Appeal

Most court orders are subject to appeal. Even temporary orders, such as pendente lite alimony and support are subject to appeal. Discovery orders, however, are not subject to appeal.

The lawyers at Ferro & Battey have extensive experience in family law appeals.

An appeal will add expense and time to the process. Orders of custody, visitation, periodic alimony, and support must be complied with during the appeal, unless the trial judge decides otherwise. Property division orders need not be complied with during the appeal, unless the trial judge decides otherwise.

An appeal is not a new trial. Instead the appellate court will review the trial court’s decision in light of the information presented to the trial court. The appellate court does not hear new evidence. An appeal usually takes one and one-half years, sometimes more. Most appeals result in the appellate court upholding the trial court’s orders. Where the appellate court concludes that the trial court’s orders were improper, the orders will be set aside and, usually, the case will be remanded for a new trial before a new trial judge.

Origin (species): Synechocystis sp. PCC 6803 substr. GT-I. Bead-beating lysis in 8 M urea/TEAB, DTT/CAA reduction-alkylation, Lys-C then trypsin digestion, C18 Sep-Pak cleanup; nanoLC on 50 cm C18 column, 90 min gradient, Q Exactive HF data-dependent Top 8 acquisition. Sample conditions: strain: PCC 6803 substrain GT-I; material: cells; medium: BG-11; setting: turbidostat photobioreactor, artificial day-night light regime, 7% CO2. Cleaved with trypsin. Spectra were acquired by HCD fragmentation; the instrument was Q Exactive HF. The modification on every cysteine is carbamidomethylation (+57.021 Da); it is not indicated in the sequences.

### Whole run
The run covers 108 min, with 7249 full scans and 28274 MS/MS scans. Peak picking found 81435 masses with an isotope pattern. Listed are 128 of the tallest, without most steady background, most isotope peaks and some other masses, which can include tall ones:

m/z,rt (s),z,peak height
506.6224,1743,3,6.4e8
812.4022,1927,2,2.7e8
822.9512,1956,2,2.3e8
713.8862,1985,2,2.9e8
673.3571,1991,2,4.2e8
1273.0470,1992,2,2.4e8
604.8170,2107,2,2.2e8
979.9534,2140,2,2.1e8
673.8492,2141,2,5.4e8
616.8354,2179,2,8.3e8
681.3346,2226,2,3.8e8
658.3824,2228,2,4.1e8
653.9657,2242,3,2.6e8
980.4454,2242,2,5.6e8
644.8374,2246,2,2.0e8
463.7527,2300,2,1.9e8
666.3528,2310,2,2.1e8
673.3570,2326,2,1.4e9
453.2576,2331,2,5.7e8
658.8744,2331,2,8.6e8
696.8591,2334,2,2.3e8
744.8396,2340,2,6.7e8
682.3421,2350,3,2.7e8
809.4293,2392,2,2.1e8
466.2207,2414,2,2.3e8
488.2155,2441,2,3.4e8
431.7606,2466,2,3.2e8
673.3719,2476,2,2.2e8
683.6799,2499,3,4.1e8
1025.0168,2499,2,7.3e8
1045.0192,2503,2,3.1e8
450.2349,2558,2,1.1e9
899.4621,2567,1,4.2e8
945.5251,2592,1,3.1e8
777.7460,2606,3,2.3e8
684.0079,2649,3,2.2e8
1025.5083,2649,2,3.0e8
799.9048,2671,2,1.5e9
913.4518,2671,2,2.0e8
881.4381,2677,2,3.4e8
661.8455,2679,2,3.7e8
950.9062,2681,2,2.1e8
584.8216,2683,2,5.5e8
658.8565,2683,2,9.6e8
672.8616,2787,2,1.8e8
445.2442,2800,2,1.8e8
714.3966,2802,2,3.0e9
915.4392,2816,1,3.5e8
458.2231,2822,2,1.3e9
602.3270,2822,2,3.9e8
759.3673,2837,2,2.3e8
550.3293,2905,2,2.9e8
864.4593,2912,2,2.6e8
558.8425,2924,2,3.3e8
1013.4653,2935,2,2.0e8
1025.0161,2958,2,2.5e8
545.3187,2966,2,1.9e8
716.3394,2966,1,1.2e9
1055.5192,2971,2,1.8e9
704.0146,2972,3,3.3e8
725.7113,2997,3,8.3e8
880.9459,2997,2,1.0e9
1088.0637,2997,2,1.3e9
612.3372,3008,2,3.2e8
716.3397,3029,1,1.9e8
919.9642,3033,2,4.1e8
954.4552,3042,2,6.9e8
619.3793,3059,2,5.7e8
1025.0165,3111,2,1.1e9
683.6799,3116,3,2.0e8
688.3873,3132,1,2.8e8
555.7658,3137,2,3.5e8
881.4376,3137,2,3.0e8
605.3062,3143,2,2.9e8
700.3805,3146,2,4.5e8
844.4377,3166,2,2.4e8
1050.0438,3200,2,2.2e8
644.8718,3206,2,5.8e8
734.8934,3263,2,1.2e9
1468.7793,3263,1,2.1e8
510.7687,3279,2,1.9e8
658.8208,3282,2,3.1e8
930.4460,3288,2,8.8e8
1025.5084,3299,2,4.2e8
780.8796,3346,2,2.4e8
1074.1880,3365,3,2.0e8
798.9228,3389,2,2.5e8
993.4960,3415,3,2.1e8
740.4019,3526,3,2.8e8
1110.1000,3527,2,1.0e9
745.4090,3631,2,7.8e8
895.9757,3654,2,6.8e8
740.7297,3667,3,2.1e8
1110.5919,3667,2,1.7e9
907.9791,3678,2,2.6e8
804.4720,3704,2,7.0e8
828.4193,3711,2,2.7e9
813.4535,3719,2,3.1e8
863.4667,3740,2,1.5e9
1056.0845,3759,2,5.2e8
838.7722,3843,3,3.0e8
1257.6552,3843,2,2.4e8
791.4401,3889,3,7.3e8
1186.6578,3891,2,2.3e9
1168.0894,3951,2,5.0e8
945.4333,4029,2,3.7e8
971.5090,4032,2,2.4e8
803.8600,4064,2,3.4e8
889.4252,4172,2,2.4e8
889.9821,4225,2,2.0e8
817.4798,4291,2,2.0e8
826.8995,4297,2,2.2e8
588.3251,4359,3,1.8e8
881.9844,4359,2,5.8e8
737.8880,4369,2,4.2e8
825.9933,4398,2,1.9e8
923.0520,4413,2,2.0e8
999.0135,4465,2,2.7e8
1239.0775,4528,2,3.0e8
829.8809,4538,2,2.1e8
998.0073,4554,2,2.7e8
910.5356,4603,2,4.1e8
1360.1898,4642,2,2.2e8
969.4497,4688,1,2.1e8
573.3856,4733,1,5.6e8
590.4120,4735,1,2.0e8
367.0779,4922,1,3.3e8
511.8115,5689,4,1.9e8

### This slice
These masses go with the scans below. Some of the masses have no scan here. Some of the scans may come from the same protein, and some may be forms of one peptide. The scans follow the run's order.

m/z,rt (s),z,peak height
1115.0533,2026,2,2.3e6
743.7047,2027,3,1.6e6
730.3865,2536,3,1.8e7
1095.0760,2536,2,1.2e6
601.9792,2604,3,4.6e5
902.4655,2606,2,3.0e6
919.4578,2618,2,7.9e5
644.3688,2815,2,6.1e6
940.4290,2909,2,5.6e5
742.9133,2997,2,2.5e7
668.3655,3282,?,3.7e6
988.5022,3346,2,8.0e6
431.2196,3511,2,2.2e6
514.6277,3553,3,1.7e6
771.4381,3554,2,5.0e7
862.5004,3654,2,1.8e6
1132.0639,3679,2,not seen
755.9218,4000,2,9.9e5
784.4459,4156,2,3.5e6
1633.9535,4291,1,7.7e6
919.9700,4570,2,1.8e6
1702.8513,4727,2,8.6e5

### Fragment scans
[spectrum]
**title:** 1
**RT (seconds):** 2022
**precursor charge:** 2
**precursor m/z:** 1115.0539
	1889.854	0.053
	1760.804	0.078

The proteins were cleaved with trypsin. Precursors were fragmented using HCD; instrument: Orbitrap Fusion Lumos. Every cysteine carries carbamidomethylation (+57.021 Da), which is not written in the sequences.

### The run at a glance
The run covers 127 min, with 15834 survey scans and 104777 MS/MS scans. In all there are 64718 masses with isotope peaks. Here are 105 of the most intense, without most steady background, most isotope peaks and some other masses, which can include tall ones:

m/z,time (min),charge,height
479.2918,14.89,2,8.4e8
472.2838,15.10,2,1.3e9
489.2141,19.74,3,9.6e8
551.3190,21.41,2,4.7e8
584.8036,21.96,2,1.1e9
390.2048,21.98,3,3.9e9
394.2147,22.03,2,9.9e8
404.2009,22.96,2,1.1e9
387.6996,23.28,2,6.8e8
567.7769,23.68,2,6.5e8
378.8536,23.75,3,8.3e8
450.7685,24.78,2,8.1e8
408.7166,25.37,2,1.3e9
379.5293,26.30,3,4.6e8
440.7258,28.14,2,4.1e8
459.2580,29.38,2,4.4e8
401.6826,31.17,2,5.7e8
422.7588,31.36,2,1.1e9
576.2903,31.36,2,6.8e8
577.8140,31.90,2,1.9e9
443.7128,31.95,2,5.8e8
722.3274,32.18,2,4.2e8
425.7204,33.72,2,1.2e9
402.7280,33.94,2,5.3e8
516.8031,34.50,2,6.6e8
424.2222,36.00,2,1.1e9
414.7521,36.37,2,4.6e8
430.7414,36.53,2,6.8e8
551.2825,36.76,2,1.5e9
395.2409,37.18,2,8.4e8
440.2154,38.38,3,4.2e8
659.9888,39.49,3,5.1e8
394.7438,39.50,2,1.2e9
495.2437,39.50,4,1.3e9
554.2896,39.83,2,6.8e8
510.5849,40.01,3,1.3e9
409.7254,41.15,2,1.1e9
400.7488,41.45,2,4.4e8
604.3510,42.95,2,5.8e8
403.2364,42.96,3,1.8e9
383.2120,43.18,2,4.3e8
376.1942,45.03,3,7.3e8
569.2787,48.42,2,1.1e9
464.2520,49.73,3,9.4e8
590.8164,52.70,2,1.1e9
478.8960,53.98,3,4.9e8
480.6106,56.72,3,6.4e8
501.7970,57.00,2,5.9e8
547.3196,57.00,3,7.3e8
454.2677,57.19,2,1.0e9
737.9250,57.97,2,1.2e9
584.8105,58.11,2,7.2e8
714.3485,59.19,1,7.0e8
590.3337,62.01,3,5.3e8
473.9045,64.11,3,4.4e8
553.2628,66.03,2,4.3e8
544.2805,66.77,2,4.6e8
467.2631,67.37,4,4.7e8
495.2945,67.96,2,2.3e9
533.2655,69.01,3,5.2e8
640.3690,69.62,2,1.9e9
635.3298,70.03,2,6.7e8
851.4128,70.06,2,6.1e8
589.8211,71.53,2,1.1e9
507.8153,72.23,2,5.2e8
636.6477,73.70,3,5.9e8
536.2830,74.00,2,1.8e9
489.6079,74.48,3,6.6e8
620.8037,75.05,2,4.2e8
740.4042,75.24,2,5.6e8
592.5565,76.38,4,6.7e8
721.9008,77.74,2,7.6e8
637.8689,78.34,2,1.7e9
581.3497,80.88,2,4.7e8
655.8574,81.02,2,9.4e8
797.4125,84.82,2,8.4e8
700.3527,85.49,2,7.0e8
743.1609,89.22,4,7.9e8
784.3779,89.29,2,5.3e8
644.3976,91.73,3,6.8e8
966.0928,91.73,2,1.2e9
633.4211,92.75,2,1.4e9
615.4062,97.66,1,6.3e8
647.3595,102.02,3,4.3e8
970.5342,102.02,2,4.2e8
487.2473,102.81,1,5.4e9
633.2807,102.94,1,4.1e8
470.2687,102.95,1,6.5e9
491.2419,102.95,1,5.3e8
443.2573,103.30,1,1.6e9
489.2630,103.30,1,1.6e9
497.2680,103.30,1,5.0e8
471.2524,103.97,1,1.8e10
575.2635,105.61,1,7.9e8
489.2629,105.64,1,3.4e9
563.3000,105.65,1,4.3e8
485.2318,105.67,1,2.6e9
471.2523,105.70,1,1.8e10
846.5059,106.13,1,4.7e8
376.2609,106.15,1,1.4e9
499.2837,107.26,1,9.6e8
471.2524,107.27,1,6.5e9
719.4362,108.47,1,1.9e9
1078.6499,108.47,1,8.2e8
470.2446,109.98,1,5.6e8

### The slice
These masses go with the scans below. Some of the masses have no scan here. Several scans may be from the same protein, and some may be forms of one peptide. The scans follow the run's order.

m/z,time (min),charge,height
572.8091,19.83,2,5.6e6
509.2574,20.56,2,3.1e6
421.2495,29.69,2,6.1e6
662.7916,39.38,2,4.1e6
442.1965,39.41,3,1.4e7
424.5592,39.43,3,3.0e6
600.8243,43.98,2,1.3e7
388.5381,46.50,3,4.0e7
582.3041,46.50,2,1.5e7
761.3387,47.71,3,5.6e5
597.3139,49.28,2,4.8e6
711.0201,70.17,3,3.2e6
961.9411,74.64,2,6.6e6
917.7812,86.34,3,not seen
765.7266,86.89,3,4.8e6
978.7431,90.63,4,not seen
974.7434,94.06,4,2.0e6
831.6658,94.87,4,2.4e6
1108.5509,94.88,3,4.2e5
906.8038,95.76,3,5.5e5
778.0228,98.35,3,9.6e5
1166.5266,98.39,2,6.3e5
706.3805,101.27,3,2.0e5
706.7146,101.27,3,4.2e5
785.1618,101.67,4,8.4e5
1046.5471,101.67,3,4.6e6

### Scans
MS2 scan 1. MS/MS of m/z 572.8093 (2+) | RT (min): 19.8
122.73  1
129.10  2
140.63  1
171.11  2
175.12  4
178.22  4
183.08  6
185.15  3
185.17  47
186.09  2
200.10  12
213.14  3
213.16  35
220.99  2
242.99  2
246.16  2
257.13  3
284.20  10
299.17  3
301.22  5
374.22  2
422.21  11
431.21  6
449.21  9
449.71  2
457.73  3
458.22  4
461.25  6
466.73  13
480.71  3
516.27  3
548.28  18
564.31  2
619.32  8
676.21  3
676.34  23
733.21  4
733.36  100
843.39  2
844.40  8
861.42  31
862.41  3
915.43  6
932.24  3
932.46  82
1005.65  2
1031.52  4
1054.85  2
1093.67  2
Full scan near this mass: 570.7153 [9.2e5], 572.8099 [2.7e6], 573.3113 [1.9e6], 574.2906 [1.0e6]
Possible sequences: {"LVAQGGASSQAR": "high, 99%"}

Ordinarily, a party may not appeal from an order which results from an agreement of the parties. Thus, negotiated settlement has a significant advantage over trial: Negotiated settlement ends the case; trial may merely result in an appeal which, even if successful, may result in another trial.

Divorce Basics

The breakup of a marriage is a stressful and anxious time. This section is intended to provide you with an introduction to separation and divorce in Connecticut. We hope that it will answer some frequently asked questions and help you to understand the process.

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